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I worked at a McDonalds from 3/85 until 8/87 and they were somewhat "robotic" then. Everything that the worker does is regulated by buttons, beepers and measurements.

An example of making a burger:

1) put the meat down and hit the appropriate button for the size of the meat, (there are different buttons for different sizes of meat)

2) the first beep goes off and you sear the meat

3) second beep and you flip the meat

4) last beep goes off, you shake the extra grease off the burger and put it onto the correct bun

While this is all going on the worker is setting up the chosen amount of buns with their certain condiments.

I think one of the key items that technology would have to figure out is a way around waste. There are certain times within a daily cycle that obviously have a larger draw of people eating. A good manager knows this and regulates the amount of burgers so that waste will be minimal. A manager that makes inappropriate decisions will get fired. But, in Lewiston New York where I worked, bad weather could play havoc with the amount of people that show up at all. A computer program would have to take into affect this element so that you do not waste a days worth of resources. I am sure that there is a computer genius that could figure this out by seeing the corrolaries of weather in relation to total sales, then put this into the system.

I also think robotics has the potential to make burgers even cheaper with a larger profit for owners. Although everyone is trained how to properly apply all items, some people always used personal preference to apply mustard, ketchup, tomatoes, etc. Also when making pancakes, giving more squirts than were appropriate. A robot would not have friends asking for more than they were supposed to get nor would they waste as much.

I think the idea could revoluntinize burger making and profits. Is anyone up for it?

Ray K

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A computer program would have to take into affect this element so that you do not waste a days worth of resources.  I am sure that there is a computer genius that could figure this out by seeing the corrolaries of weather in relation to total sales,  then put this into the system.

In "Business @ The Speed of Thought" Bill Gates wrote about Marks & Spencer, a british retail chain:

The system will even get automatic feeds from local weather services and be able to make appropriate food stocking suggestions - soup, maybe, if the forecast is for stormy weather, or meat for barbecue if the day will be sunny.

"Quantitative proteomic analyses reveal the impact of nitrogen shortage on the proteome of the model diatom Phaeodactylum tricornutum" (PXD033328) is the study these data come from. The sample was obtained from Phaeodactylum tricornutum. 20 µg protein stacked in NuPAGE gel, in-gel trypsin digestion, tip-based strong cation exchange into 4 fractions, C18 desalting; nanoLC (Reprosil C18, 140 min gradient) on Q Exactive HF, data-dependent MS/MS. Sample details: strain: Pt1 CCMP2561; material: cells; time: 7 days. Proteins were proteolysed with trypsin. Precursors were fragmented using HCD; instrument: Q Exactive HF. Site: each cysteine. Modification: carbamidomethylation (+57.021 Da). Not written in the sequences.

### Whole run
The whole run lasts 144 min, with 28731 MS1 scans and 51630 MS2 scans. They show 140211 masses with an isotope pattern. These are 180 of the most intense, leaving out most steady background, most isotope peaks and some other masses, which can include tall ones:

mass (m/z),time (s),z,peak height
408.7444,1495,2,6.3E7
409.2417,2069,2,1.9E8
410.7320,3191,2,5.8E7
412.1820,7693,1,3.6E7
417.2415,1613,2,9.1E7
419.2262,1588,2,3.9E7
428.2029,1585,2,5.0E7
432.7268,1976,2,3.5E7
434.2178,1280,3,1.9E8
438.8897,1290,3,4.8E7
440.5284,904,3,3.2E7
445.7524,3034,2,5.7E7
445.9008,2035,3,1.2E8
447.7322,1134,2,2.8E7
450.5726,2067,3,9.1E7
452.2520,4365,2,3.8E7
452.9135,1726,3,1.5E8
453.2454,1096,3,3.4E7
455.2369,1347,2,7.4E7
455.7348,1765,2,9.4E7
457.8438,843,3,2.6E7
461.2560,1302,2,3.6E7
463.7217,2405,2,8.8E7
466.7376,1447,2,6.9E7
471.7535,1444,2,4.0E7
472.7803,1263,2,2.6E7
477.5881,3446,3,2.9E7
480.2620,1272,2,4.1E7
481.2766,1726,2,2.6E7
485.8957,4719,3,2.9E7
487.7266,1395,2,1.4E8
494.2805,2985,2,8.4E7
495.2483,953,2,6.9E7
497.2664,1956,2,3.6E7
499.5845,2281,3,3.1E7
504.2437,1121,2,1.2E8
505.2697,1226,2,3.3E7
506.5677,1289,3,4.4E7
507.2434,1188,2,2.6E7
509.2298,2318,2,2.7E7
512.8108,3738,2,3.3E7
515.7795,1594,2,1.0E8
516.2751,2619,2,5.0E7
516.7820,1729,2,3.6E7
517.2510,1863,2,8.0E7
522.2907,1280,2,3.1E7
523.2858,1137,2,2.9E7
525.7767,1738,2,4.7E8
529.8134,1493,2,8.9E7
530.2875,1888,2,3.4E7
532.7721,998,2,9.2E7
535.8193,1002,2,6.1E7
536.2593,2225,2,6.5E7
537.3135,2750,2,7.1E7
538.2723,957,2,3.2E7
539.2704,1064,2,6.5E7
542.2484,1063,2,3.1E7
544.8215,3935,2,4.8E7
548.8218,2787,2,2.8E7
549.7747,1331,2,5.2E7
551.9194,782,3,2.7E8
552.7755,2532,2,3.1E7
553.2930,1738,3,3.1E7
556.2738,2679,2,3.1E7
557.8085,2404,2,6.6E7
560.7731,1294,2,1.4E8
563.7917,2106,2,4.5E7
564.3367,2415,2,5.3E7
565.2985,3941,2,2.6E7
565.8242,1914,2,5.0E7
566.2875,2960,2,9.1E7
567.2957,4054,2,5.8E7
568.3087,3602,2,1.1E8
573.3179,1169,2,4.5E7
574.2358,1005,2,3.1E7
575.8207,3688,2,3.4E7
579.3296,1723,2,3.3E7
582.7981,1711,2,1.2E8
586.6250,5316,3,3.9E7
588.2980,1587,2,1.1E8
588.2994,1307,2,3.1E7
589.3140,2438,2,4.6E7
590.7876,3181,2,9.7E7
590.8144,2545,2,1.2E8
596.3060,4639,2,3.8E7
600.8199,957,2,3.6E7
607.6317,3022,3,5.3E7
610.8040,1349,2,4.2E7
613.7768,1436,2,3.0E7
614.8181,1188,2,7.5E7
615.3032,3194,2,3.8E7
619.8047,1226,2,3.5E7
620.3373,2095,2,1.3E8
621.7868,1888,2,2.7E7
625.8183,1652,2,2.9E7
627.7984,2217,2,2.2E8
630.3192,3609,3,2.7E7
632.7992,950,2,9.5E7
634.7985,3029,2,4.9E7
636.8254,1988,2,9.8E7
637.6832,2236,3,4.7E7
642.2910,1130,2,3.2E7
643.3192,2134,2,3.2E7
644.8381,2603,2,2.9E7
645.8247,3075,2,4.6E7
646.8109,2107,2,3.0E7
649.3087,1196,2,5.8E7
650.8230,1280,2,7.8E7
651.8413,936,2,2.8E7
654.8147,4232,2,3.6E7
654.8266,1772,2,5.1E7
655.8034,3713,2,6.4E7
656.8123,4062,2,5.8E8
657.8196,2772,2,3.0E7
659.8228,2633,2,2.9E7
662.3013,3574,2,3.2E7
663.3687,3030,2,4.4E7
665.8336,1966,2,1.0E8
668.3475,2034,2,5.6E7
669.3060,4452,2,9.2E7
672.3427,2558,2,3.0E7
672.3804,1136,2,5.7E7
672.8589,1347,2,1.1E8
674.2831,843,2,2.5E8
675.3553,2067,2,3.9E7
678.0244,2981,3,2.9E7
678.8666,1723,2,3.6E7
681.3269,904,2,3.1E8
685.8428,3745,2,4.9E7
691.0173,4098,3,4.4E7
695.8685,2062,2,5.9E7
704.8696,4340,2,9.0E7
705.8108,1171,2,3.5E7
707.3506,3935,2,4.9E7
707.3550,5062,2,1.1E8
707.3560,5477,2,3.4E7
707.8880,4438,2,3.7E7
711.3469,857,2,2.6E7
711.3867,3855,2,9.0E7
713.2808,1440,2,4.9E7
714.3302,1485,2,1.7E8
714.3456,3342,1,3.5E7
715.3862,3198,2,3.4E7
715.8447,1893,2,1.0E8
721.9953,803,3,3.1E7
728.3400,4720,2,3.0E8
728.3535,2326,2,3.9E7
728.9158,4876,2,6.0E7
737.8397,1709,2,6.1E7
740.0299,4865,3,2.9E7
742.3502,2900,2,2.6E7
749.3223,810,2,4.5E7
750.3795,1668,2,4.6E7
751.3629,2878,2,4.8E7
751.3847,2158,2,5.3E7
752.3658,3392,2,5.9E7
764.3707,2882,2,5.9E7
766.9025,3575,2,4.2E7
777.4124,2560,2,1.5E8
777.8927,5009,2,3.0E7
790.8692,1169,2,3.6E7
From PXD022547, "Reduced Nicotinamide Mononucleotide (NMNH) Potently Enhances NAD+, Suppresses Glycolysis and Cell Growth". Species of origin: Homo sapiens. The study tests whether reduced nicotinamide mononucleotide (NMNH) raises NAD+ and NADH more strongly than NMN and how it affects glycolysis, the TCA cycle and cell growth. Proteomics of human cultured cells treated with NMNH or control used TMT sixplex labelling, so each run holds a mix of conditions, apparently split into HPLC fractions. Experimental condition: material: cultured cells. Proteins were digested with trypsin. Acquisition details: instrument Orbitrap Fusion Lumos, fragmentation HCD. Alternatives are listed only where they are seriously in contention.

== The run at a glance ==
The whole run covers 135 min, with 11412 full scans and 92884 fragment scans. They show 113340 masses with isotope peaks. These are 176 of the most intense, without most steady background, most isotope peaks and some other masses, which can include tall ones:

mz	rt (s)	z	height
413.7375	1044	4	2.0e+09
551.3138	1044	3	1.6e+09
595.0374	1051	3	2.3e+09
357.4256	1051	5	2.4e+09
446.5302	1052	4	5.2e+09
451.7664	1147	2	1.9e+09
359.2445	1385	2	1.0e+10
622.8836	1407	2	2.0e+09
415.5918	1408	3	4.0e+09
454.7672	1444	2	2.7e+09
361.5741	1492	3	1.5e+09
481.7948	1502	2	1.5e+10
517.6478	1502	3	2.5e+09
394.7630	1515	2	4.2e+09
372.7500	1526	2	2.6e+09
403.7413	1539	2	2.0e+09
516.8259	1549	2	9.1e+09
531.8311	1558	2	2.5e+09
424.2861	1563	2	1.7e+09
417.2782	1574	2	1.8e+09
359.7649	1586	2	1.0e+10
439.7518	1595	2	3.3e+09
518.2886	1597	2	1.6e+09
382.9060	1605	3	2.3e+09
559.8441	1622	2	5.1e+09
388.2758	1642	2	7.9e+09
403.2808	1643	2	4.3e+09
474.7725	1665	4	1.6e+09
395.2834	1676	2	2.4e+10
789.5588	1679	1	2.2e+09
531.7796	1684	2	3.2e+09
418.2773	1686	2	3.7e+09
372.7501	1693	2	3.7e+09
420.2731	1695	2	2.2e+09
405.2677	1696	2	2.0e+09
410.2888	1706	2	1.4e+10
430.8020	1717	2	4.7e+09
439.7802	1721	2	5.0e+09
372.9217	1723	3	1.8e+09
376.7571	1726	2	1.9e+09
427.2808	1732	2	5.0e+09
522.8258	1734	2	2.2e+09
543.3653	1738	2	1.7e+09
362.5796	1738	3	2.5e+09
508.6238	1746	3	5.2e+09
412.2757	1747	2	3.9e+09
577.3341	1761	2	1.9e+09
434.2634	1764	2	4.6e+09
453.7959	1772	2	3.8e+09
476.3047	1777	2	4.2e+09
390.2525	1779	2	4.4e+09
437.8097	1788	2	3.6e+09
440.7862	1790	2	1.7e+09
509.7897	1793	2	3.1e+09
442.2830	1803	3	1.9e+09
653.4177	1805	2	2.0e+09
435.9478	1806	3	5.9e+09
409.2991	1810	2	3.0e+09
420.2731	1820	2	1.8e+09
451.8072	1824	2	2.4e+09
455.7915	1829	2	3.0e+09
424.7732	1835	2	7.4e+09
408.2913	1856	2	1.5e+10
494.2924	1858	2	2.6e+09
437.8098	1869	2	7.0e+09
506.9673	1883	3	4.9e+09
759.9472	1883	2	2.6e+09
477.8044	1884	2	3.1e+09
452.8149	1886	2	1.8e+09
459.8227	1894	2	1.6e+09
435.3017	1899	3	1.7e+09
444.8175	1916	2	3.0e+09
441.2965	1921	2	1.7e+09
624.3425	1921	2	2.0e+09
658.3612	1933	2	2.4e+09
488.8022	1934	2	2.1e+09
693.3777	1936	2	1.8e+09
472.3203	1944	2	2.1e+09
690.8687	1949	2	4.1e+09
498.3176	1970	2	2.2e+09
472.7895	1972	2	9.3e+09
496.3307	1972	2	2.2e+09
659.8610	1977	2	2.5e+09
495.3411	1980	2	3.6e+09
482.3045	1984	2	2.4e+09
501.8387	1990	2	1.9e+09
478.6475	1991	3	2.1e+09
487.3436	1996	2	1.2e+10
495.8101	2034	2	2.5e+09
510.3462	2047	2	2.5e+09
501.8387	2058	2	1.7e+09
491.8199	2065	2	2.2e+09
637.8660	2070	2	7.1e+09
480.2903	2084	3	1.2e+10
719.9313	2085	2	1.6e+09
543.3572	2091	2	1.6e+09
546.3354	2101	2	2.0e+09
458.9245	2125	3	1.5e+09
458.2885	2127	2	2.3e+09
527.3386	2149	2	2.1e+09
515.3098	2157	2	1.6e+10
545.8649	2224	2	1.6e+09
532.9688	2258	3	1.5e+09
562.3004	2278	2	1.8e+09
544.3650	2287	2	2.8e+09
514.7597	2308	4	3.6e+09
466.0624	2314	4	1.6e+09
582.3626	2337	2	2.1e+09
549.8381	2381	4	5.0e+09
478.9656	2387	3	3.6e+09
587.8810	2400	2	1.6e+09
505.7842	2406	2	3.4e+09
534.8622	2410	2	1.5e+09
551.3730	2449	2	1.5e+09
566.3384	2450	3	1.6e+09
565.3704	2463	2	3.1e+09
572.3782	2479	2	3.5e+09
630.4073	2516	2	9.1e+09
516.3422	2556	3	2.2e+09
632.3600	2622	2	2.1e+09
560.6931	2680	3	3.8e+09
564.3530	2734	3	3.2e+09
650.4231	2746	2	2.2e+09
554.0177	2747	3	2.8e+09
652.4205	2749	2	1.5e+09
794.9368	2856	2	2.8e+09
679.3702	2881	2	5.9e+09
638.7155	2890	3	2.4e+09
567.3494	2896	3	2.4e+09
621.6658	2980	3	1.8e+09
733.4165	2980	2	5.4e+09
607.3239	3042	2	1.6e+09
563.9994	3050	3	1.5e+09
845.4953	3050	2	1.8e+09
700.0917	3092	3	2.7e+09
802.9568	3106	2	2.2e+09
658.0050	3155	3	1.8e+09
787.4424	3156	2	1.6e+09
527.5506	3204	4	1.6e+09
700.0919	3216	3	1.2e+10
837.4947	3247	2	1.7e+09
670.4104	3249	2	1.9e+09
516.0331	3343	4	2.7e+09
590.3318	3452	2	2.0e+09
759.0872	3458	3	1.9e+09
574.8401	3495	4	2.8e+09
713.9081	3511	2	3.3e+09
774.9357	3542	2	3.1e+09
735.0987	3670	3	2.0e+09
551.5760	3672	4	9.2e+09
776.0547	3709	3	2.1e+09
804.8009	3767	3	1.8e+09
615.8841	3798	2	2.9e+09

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I have not read Bill Gates book but know that it was released a few years ago. It is great to see that someone else who spends their time in that industry has already thought of it.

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I have not read Bill Gates book but know that it was released a few years ago.  It is great to see that someone else who spends their time in that industry has already thought of it.

Way back in the 1950's, computers were being used to make manufacturing decisions in many industries.

My father was an entrepreneur and during the 1950s he had a prosperous meat packing plant in Philadelphia. Knowing my interest in computers, he showed me articles in his trade magazine, The National Provisioner, about computers being used to calculate optimum incredients for sausages based on current market prices for livestock and other commodities. After investigating the matter, he found that the services were expensive, only gave once a day results instead of the up-to-the-minute responses to market conditions he needed, and didn't do as good a job as he could with a pencil and paper.

A half century later, things have changed. A modern meat packer can get timely commodity prices from the internet, automatically optimize his sausage formulas on his PDA, place his orders online, and reconfigure his automated packing plant in minutes.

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I have not read Bill Gates book but know that it was released a few years ago.  It is great to see that someone else who spends their time in that industry has already thought of it.

Gates is a brilliant mind and has the ability to communicate complex problems economically. This book was a joy to read and I can definitely recommend it.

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I think one of the key items that technology would have to figure out is a way around waste.  There are certain times within a daily cycle that obviously have a larger draw of people eating.  A good manager knows this and regulates the amount of burgers so that waste will be minimal.  A manager that makes inappropriate decisions will get fired.  But, in Lewiston New York where I worked, bad weather could play havoc with the amount of people that show up at all.  A computer program would have to take into affect this element so that you do not waste a days worth of resources.  I am sure that there is a computer genius that could figure this out by seeing the corrolaries of weather in relation to total sales,  then put this into the system.